Doug Manson, lead counsel for Northern Trust, one of the petitioners in the lawsuit against Bay County, lauded the Board’s decision. “We thank the Governing Board for listening to us and to the citizens who came here today to voice their concerns about the Sand Hill Lakes area,” he said. “But,” he added, “we are ready to put this divisive issue behind us and foster better relations with Bay County. It is our hope to work with Bay County in the future.”
The Coalition to Save Sand Hill Lakes is made up of over 500 Bay and Washington County residents as well as environmental organizations such as the Bay County Audubon Society and Florida Audubon.
Click here to download the Board’s final order.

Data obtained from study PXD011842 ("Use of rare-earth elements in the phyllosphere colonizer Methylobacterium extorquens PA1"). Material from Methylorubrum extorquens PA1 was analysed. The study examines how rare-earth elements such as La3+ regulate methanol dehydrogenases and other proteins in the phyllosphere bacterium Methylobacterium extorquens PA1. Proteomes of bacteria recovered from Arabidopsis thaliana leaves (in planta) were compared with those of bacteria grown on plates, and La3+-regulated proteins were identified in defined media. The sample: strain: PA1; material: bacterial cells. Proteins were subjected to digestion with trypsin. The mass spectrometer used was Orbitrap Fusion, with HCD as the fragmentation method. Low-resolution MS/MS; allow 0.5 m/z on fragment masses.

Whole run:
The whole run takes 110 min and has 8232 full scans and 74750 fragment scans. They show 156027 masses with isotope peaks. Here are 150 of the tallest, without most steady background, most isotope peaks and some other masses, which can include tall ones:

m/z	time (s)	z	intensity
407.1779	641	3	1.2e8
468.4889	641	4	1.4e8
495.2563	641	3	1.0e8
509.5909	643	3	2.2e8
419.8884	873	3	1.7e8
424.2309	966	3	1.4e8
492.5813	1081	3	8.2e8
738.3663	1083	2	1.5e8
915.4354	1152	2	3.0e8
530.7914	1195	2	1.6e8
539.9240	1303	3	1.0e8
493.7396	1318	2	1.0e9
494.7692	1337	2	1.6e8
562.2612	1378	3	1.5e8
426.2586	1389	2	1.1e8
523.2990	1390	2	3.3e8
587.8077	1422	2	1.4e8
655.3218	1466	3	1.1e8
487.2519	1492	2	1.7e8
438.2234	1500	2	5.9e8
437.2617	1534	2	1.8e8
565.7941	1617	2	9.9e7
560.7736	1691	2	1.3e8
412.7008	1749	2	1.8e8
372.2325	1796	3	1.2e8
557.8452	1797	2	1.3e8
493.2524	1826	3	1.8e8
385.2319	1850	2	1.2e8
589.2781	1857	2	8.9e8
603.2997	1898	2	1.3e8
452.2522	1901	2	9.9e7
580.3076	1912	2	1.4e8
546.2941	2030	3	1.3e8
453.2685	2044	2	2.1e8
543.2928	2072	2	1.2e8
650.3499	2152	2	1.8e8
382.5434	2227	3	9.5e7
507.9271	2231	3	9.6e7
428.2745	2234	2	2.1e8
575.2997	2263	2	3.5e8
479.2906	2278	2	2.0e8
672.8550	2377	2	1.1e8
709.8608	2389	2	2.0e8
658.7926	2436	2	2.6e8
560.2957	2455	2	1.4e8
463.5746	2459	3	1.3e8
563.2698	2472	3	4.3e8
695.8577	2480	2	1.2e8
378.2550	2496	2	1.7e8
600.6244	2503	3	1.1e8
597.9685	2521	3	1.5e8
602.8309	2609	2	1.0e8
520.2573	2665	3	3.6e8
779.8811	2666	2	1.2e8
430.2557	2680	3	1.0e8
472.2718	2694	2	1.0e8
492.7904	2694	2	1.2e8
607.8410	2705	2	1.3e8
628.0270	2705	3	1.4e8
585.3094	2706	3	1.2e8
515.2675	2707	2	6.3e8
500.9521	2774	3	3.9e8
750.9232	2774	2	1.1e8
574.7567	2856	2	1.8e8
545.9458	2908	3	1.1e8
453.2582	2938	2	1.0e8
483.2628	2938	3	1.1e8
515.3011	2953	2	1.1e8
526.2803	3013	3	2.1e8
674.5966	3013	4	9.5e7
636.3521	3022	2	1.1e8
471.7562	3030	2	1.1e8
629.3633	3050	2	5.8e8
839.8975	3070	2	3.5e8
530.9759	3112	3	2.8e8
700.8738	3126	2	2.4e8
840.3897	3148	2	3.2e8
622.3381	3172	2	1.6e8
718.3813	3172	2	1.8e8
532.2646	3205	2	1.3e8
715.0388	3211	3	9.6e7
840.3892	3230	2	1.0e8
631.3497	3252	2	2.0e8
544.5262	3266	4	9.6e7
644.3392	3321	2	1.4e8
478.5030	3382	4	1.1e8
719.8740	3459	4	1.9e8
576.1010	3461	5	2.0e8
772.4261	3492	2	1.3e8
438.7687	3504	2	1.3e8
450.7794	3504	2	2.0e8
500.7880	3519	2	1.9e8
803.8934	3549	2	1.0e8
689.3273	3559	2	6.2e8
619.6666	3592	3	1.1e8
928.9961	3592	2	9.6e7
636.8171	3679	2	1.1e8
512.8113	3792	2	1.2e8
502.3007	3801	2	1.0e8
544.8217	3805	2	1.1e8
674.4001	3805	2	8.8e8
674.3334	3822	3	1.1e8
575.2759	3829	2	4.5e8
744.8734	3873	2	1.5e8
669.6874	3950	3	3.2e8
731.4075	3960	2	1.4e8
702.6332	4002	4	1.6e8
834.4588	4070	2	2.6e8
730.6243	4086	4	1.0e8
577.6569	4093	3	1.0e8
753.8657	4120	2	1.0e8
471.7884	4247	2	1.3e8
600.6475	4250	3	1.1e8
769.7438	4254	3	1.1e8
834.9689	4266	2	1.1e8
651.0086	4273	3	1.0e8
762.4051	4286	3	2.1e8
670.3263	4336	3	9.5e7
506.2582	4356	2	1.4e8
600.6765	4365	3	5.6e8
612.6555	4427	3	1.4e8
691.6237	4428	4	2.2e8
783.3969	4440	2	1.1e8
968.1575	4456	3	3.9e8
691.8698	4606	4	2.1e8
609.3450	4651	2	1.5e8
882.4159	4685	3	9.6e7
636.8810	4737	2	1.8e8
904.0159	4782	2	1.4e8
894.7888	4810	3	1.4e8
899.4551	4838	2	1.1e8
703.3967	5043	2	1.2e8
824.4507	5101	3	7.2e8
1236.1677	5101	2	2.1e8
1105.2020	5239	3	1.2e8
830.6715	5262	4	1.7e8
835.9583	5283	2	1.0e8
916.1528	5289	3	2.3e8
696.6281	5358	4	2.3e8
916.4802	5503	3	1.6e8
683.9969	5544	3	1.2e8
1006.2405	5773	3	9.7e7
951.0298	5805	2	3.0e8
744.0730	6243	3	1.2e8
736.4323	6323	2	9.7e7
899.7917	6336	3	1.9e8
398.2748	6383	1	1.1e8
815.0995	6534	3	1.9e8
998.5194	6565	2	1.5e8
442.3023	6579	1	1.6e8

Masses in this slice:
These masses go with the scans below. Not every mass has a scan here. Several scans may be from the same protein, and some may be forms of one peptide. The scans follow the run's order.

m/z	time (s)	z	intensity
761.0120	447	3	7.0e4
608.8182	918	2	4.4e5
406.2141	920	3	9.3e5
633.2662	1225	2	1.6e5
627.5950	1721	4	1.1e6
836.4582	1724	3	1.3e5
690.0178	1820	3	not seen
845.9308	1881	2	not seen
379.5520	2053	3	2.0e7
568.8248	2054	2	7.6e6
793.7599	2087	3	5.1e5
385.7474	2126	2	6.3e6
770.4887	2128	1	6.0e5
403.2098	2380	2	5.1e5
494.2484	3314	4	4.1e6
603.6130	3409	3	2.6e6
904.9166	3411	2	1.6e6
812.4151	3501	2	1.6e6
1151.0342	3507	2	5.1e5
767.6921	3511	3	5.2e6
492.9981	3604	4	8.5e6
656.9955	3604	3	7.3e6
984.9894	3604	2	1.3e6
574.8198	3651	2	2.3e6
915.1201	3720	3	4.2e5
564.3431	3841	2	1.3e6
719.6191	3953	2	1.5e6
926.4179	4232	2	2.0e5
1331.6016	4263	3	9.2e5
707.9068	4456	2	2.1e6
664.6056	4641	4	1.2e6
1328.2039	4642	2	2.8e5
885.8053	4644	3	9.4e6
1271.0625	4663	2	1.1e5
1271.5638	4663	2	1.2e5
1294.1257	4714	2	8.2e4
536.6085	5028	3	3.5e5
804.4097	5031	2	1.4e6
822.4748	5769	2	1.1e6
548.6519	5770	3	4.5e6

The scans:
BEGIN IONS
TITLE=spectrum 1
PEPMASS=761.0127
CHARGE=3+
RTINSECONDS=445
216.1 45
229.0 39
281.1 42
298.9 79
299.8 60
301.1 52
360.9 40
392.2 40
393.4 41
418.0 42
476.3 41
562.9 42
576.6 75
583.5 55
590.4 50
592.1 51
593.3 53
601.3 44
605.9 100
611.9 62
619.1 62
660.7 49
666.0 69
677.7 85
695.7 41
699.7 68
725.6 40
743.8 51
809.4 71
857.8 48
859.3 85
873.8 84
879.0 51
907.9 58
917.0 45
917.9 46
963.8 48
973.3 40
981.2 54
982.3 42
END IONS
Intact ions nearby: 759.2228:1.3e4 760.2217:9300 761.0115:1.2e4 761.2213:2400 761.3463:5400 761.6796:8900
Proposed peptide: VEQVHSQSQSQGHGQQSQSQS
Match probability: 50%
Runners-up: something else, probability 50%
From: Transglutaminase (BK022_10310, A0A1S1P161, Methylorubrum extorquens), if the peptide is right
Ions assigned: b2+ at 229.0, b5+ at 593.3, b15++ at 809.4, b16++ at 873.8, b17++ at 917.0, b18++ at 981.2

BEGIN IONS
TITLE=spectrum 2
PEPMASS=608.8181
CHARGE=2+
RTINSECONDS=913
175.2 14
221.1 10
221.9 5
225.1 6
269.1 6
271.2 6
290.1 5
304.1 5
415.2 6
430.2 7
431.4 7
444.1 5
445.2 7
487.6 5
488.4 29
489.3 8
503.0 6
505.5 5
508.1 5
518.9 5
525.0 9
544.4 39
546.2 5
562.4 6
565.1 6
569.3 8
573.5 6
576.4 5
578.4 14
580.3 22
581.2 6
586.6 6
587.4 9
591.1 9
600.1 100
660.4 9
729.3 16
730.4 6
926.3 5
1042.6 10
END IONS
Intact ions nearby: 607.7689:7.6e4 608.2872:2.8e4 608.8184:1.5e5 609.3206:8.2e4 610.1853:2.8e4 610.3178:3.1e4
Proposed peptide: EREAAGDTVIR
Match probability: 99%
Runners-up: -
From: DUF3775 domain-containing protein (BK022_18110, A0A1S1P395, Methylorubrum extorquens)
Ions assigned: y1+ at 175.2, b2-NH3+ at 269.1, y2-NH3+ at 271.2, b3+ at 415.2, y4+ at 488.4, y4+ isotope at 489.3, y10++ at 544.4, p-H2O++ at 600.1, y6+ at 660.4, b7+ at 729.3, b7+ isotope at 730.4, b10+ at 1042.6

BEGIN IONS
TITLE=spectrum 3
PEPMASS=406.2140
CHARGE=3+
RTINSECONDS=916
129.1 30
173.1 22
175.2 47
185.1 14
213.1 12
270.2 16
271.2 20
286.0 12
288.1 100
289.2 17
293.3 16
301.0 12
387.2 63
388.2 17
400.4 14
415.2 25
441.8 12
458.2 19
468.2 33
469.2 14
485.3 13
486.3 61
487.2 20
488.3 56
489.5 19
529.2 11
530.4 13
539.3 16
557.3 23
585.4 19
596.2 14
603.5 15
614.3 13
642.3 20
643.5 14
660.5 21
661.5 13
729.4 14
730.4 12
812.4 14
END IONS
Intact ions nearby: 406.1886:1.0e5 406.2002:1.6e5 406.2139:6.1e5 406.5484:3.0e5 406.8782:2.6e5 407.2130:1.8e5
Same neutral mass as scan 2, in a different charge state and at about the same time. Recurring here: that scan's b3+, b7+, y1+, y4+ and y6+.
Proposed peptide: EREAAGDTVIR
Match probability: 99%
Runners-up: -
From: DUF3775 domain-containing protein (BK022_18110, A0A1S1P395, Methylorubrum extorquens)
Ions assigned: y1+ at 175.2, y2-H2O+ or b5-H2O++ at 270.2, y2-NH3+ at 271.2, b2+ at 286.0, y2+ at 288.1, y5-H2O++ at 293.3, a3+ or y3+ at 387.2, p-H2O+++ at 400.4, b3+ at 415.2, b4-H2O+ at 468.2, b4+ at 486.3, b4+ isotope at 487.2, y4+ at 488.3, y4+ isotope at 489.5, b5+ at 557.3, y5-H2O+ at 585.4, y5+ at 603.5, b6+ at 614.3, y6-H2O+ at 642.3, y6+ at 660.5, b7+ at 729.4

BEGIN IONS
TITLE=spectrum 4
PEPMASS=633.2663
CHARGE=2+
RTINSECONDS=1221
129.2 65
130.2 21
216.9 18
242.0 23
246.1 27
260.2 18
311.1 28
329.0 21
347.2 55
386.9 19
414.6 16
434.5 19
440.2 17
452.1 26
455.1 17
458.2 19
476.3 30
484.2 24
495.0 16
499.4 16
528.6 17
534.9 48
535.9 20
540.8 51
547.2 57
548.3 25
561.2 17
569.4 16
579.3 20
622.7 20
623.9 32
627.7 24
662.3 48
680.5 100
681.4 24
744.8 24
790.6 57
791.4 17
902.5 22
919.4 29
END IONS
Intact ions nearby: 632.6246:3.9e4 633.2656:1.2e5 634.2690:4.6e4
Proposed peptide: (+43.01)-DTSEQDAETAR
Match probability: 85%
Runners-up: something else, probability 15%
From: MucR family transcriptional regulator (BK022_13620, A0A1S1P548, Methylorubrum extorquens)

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Administrative Law Judge Rules Bay County Failed to Prove Need to Draw Millions of Gallons of Water a DayFOR IMMEDIATE RELEASE: Contact: April Salter 850-508-7040 July 26, 2012 Tallahassee–A state of Florida administrative law judge today recommended denial of Bay County’s request to pump up to 30 million gallons of water a day from a well field located in northern Bay County on the Washington County line. The ruling comes two years after a legal battle arose over the Northwest Florida Water Management District’s decision to grant Bay County a 20-year permit to operate a well field that would have drawn water needed to maintain hundreds of lakes and springs in the environmentally sensitive Sand Hill Lakes region. The Coalition to Save Sand Hill Lakes was formed to oppose the proposed well field and is made up of more than 500 landowners and environmental groups in and around Bay and Washington counties. The judge concluded that “it is not in the public interest for Bay County to operate the well field.” The judge found that Bay County’s data was “inadequate to determine that the area’s natural systems would not be significantly affected,” and that this “failure to show what the impacts will be to the natural systems of extraordinary ecological and environmental quality is weighty when balanced against a need that does not exist and many never arise.” Eric Draper, president of Florida Audubon and a member of the Coalition, said, “Bay County’s 30-million-gallons-a-day well field threatened one of the most environmentally important areas in Northwest Florida. The well field, if approved, would have harmed lakes in the pristine Sand Hill Lakes region. Audubon considers the Sand Hill Lakes region one of Florida’s ‘Special Places’ because its crystal clear water has been protected from development and it harbors diversity of wildlife.” Doug Manson, lead counsel for Northern Trust, one of the petitioners in the lawsuit, said, “This is a very happy day for the landowners in the Sand Hill Lakes region. We believe the judge’s findings of fact will put this issue to rest and that the citizens of the Sand Hill Lakes region can be assured that their already stressed lakes will not be further harmed by pumping from the proposed well field. We are pleased that the judge agreed with us that the county had not shown the need for the well field and recognized the potential for significant environmental harm.” Download Recommended Order